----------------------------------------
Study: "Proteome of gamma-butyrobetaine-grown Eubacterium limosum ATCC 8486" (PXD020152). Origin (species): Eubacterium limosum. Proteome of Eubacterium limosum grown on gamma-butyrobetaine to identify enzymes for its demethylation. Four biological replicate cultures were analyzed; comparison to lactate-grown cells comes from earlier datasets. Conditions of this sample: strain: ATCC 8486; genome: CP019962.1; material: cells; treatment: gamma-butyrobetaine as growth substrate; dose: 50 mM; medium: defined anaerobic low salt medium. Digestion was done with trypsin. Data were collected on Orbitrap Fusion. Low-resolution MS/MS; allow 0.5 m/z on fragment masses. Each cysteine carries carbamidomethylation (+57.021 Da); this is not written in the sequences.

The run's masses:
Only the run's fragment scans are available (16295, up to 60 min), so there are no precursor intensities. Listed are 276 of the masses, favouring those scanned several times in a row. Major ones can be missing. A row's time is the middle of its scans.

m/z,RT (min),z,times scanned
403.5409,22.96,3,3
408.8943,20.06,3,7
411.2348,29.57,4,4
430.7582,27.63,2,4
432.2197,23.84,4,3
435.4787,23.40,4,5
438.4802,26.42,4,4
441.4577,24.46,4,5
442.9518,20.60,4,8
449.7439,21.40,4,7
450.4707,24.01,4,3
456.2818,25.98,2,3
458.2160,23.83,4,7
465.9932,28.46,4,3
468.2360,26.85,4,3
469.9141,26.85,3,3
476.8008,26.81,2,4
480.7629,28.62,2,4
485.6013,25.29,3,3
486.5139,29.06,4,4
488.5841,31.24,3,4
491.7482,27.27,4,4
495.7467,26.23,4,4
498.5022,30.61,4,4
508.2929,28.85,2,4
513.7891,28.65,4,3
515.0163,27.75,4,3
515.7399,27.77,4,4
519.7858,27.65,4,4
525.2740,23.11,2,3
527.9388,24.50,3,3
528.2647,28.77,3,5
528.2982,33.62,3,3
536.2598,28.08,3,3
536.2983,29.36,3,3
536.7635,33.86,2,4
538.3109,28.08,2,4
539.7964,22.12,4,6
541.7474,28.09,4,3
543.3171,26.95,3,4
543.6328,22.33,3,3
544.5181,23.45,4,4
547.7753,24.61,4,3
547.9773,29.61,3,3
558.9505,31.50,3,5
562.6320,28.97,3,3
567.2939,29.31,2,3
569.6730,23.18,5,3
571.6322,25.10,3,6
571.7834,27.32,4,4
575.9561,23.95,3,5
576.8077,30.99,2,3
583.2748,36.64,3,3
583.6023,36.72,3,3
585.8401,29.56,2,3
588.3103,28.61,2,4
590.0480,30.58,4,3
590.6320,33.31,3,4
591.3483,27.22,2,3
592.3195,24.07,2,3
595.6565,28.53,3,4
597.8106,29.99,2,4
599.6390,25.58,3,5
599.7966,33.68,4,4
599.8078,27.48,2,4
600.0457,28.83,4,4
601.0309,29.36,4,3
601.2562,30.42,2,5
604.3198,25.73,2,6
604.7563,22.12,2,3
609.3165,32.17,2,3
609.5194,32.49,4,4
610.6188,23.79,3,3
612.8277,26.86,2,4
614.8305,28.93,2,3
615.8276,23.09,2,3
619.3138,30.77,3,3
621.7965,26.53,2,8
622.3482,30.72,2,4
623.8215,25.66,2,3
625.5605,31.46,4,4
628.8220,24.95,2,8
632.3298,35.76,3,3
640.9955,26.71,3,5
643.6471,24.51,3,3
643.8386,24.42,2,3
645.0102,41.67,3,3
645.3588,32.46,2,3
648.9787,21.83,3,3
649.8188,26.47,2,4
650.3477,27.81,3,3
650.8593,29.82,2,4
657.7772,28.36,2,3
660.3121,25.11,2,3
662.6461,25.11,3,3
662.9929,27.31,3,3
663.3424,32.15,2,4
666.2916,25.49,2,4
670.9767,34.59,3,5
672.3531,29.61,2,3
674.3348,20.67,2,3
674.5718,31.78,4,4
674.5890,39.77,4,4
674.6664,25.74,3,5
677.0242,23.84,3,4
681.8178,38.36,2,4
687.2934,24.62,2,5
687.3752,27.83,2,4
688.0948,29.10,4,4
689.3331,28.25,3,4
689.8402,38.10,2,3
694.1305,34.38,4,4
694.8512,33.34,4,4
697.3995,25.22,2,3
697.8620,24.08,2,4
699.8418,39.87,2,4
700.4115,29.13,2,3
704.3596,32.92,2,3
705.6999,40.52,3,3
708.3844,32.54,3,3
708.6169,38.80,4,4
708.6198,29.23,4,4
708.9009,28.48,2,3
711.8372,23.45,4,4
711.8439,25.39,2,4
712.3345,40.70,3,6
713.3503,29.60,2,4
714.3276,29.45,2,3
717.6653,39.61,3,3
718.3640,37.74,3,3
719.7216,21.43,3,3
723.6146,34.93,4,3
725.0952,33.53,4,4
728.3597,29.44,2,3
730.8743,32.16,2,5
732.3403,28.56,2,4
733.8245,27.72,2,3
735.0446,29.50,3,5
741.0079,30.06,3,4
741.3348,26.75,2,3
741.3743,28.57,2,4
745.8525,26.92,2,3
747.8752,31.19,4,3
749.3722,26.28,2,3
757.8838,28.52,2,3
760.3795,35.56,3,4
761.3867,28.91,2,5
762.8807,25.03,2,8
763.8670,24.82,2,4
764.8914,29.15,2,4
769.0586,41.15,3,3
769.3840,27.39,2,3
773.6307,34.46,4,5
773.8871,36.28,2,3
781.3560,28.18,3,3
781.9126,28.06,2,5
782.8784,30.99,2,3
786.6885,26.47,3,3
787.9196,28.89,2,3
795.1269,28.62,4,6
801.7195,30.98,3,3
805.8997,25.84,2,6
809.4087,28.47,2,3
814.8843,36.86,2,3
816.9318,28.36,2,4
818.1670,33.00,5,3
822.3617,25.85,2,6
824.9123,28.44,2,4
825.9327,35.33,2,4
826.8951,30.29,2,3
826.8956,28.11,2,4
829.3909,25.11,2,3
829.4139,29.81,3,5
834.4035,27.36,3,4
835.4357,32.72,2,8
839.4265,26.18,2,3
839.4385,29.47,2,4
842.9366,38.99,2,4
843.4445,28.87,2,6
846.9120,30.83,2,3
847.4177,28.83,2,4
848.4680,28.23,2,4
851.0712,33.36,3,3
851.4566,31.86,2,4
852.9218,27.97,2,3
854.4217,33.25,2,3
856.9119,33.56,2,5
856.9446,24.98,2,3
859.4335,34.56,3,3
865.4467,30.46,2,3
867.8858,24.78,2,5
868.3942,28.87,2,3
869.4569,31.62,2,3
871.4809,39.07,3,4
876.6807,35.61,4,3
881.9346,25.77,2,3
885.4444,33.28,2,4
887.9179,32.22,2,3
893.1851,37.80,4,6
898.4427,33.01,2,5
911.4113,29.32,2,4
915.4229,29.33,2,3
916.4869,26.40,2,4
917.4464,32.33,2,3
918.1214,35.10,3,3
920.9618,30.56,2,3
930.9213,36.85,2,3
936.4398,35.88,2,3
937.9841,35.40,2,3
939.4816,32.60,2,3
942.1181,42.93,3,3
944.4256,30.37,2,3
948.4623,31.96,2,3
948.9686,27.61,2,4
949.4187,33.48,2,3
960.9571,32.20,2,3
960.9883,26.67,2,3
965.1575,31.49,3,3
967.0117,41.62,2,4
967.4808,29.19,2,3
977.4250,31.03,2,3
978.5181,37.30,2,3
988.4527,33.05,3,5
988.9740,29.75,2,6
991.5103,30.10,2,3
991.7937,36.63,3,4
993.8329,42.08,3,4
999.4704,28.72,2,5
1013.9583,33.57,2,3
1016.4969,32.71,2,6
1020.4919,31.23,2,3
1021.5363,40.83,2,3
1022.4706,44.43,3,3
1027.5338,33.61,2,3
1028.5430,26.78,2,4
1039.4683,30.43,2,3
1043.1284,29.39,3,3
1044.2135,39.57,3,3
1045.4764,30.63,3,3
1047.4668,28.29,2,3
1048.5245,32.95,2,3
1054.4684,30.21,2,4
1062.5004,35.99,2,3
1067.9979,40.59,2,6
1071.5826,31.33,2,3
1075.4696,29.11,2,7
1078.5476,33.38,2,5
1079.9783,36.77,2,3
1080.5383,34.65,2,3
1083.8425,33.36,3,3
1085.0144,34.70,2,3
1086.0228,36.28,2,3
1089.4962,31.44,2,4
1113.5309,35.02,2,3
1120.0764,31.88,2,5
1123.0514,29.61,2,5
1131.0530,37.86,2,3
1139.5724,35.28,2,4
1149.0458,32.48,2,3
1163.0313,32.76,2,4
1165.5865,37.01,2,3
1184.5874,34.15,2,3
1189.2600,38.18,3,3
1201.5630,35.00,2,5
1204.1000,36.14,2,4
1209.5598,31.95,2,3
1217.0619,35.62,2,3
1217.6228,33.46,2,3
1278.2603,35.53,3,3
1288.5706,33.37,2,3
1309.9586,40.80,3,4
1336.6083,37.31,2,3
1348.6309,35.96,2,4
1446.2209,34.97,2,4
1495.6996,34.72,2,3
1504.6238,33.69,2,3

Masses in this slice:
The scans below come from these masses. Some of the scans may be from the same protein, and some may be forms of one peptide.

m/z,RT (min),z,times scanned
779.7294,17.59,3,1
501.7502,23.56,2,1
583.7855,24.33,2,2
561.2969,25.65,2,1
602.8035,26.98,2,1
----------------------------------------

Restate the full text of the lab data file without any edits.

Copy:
Study: "Proteome of gamma-butyrobetaine-grown Eubacterium limosum ATCC 8486" (PXD020152). Origin (species): Eubacterium limosum. Proteome of Eubacterium limosum grown on gamma-butyrobetaine to identify enzymes for its demethylation. Four biological replicate cultures were analyzed; comparison to lactate-grown cells comes from earlier datasets. Conditions of this sample: strain: ATCC 8486; genome: CP019962.1; material: cells; treatment: gamma-butyrobetaine as growth substrate; dose: 50 mM; medium: defined anaerobic low salt medium. Digestion was done with trypsin. Data were collected on Orbitrap Fusion. Low-resolution MS/MS; allow 0.5 m/z on fragment masses. Each cysteine carries carbamidomethylation (+57.021 Da); this is not written in the sequences.

The run's masses:
Only the run's fragment scans are available (16295, up to 60 min), so there are no precursor intensities. Listed are 276 of the masses, favouring those scanned several times in a row. Major ones can be missing. A row's time is the middle of its scans.

m/z,RT (min),z,times scanned
403.5409,22.96,3,3
408.8943,20.06,3,7
411.2348,29.57,4,4
430.7582,27.63,2,4
432.2197,23.84,4,3
435.4787,23.40,4,5
438.4802,26.42,4,4
441.4577,24.46,4,5
442.9518,20.60,4,8
449.7439,21.40,4,7
450.4707,24.01,4,3
456.2818,25.98,2,3
458.2160,23.83,4,7
465.9932,28.46,4,3
468.2360,26.85,4,3
469.9141,26.85,3,3
476.8008,26.81,2,4
480.7629,28.62,2,4
485.6013,25.29,3,3
486.5139,29.06,4,4
488.5841,31.24,3,4
491.7482,27.27,4,4
495.7467,26.23,4,4
498.5022,30.61,4,4
508.2929,28.85,2,4
513.7891,28.65,4,3
515.0163,27.75,4,3
515.7399,27.77,4,4
519.7858,27.65,4,4
525.2740,23.11,2,3
527.9388,24.50,3,3
528.2647,28.77,3,5
528.2982,33.62,3,3
536.2598,28.08,3,3
536.2983,29.36,3,3
536.7635,33.86,2,4
538.3109,28.08,2,4
539.7964,22.12,4,6
541.7474,28.09,4,3
543.3171,26.95,3,4
543.6328,22.33,3,3
544.5181,23.45,4,4
547.7753,24.61,4,3
547.9773,29.61,3,3
558.9505,31.50,3,5
562.6320,28.97,3,3
567.2939,29.31,2,3
569.6730,23.18,5,3
571.6322,25.10,3,6
571.7834,27.32,4,4
575.9561,23.95,3,5
576.8077,30.99,2,3
583.2748,36.64,3,3
583.6023,36.72,3,3
585.8401,29.56,2,3
588.3103,28.61,2,4
590.0480,30.58,4,3
590.6320,33.31,3,4
591.3483,27.22,2,3
592.3195,24.07,2,3
595.6565,28.53,3,4
597.8106,29.99,2,4
599.6390,25.58,3,5
599.7966,33.68,4,4
599.8078,27.48,2,4
600.0457,28.83,4,4
601.0309,29.36,4,3
601.2562,30.42,2,5
604.3198,25.73,2,6
604.7563,22.12,2,3
609.3165,32.17,2,3
609.5194,32.49,4,4
610.6188,23.79,3,3
612.8277,26.86,2,4
614.8305,28.93,2,3
615.8276,23.09,2,3
619.3138,30.77,3,3
621.7965,26.53,2,8
622.3482,30.72,2,4
623.8215,25.66,2,3
625.5605,31.46,4,4
628.8220,24.95,2,8
632.3298,35.76,3,3
640.9955,26.71,3,5
643.6471,24.51,3,3
643.8386,24.42,2,3
645.0102,41.67,3,3
645.3588,32.46,2,3
648.9787,21.83,3,3
649.8188,26.47,2,4
650.3477,27.81,3,3
650.8593,29.82,2,4
657.7772,28.36,2,3
660.3121,25.11,2,3
662.6461,25.11,3,3
662.9929,27.31,3,3
663.3424,32.15,2,4
666.2916,25.49,2,4
670.9767,34.59,3,5
672.3531,29.61,2,3
674.3348,20.67,2,3
674.5718,31.78,4,4
674.5890,39.77,4,4
674.6664,25.74,3,5
677.0242,23.84,3,4
681.8178,38.36,2,4
687.2934,24.62,2,5
687.3752,27.83,2,4
688.0948,29.10,4,4
689.3331,28.25,3,4
689.8402,38.10,2,3
694.1305,34.38,4,4
694.8512,33.34,4,4
697.3995,25.22,2,3
697.8620,24.08,2,4
699.8418,39.87,2,4
700.4115,29.13,2,3
704.3596,32.92,2,3
705.6999,40.52,3,3
708.3844,32.54,3,3
708.6169,38.80,4,4
708.6198,29.23,4,4
708.9009,28.48,2,3
711.8372,23.45,4,4
711.8439,25.39,2,4
712.3345,40.70,3,6
713.3503,29.60,2,4
714.3276,29.45,2,3
717.6653,39.61,3,3
718.3640,37.74,3,3
719.7216,21.43,3,3
723.6146,34.93,4,3
725.0952,33.53,4,4
728.3597,29.44,2,3
730.8743,32.16,2,5
732.3403,28.56,2,4
733.8245,27.72,2,3
735.0446,29.50,3,5
741.0079,30.06,3,4
741.3348,26.75,2,3
741.3743,28.57,2,4
745.8525,26.92,2,3
747.8752,31.19,4,3
749.3722,26.28,2,3
757.8838,28.52,2,3
760.3795,35.56,3,4
761.3867,28.91,2,5
762.8807,25.03,2,8
763.8670,24.82,2,4
764.8914,29.15,2,4
769.0586,41.15,3,3
769.3840,27.39,2,3
773.6307,34.46,4,5
773.8871,36.28,2,3
781.3560,28.18,3,3
781.9126,28.06,2,5
782.8784,30.99,2,3
786.6885,26.47,3,3
787.9196,28.89,2,3
795.1269,28.62,4,6
801.7195,30.98,3,3
805.8997,25.84,2,6
809.4087,28.47,2,3
814.8843,36.86,2,3
816.9318,28.36,2,4
818.1670,33.00,5,3
822.3617,25.85,2,6
824.9123,28.44,2,4
825.9327,35.33,2,4
826.8951,30.29,2,3
826.8956,28.11,2,4
829.3909,25.11,2,3
829.4139,29.81,3,5
834.4035,27.36,3,4
835.4357,32.72,2,8
839.4265,26.18,2,3
839.4385,29.47,2,4
842.9366,38.99,2,4
843.4445,28.87,2,6
846.9120,30.83,2,3
847.4177,28.83,2,4
848.4680,28.23,2,4
851.0712,33.36,3,3
851.4566,31.86,2,4
852.9218,27.97,2,3
854.4217,33.25,2,3
856.9119,33.56,2,5
856.9446,24.98,2,3
859.4335,34.56,3,3
865.4467,30.46,2,3
867.8858,24.78,2,5
868.3942,28.87,2,3
869.4569,31.62,2,3
871.4809,39.07,3,4
876.6807,35.61,4,3
881.9346,25.77,2,3
885.4444,33.28,2,4
887.9179,32.22,2,3
893.1851,37.80,4,6
898.4427,33.01,2,5
911.4113,29.32,2,4
915.4229,29.33,2,3
916.4869,26.40,2,4
917.4464,32.33,2,3
918.1214,35.10,3,3
920.9618,30.56,2,3
930.9213,36.85,2,3
936.4398,35.88,2,3
937.9841,35.40,2,3
939.4816,32.60,2,3
942.1181,42.93,3,3
944.4256,30.37,2,3
948.4623,31.96,2,3
948.9686,27.61,2,4
949.4187,33.48,2,3
960.9571,32.20,2,3
960.9883,26.67,2,3
965.1575,31.49,3,3
967.0117,41.62,2,4
967.4808,29.19,2,3
977.4250,31.03,2,3
978.5181,37.30,2,3
988.4527,33.05,3,5
988.9740,29.75,2,6
991.5103,30.10,2,3
991.7937,36.63,3,4
993.8329,42.08,3,4
999.4704,28.72,2,5
1013.9583,33.57,2,3
1016.4969,32.71,2,6
1020.4919,31.23,2,3
1021.5363,40.83,2,3
1022.4706,44.43,3,3
1027.5338,33.61,2,3
1028.5430,26.78,2,4
1039.4683,30.43,2,3
1043.1284,29.39,3,3
1044.2135,39.57,3,3
1045.4764,30.63,3,3
1047.4668,28.29,2,3
1048.5245,32.95,2,3
1054.4684,30.21,2,4
1062.5004,35.99,2,3
1067.9979,40.59,2,6
1071.5826,31.33,2,3
1075.4696,29.11,2,7
1078.5476,33.38,2,5
1079.9783,36.77,2,3
1080.5383,34.65,2,3
1083.8425,33.36,3,3
1085.0144,34.70,2,3
1086.0228,36.28,2,3
1089.4962,31.44,2,4
1113.5309,35.02,2,3
1120.0764,31.88,2,5
1123.0514,29.61,2,5
1131.0530,37.86,2,3
1139.5724,35.28,2,4
1149.0458,32.48,2,3
1163.0313,32.76,2,4
1165.5865,37.01,2,3
1184.5874,34.15,2,3
1189.2600,38.18,3,3
1201.5630,35.00,2,5
1204.1000,36.14,2,4
1209.5598,31.95,2,3
1217.0619,35.62,2,3
1217.6228,33.46,2,3
1278.2603,35.53,3,3
1288.5706,33.37,2,3
1309.9586,40.80,3,4
1336.6083,37.31,2,3
1348.6309,35.96,2,4
1446.2209,34.97,2,4
1495.6996,34.72,2,3
1504.6238,33.69,2,3

Masses in this slice:
The scans below come from these masses. Some of the scans may be from the same protein, and some may be forms of one peptide.

m/z,RT (min),z,times scanned
779.7294,17.59,3,1
501.7502,23.56,2,1
583.7855,24.33,2,2
561.2969,25.65,2,1
602.8035,26.98,2,1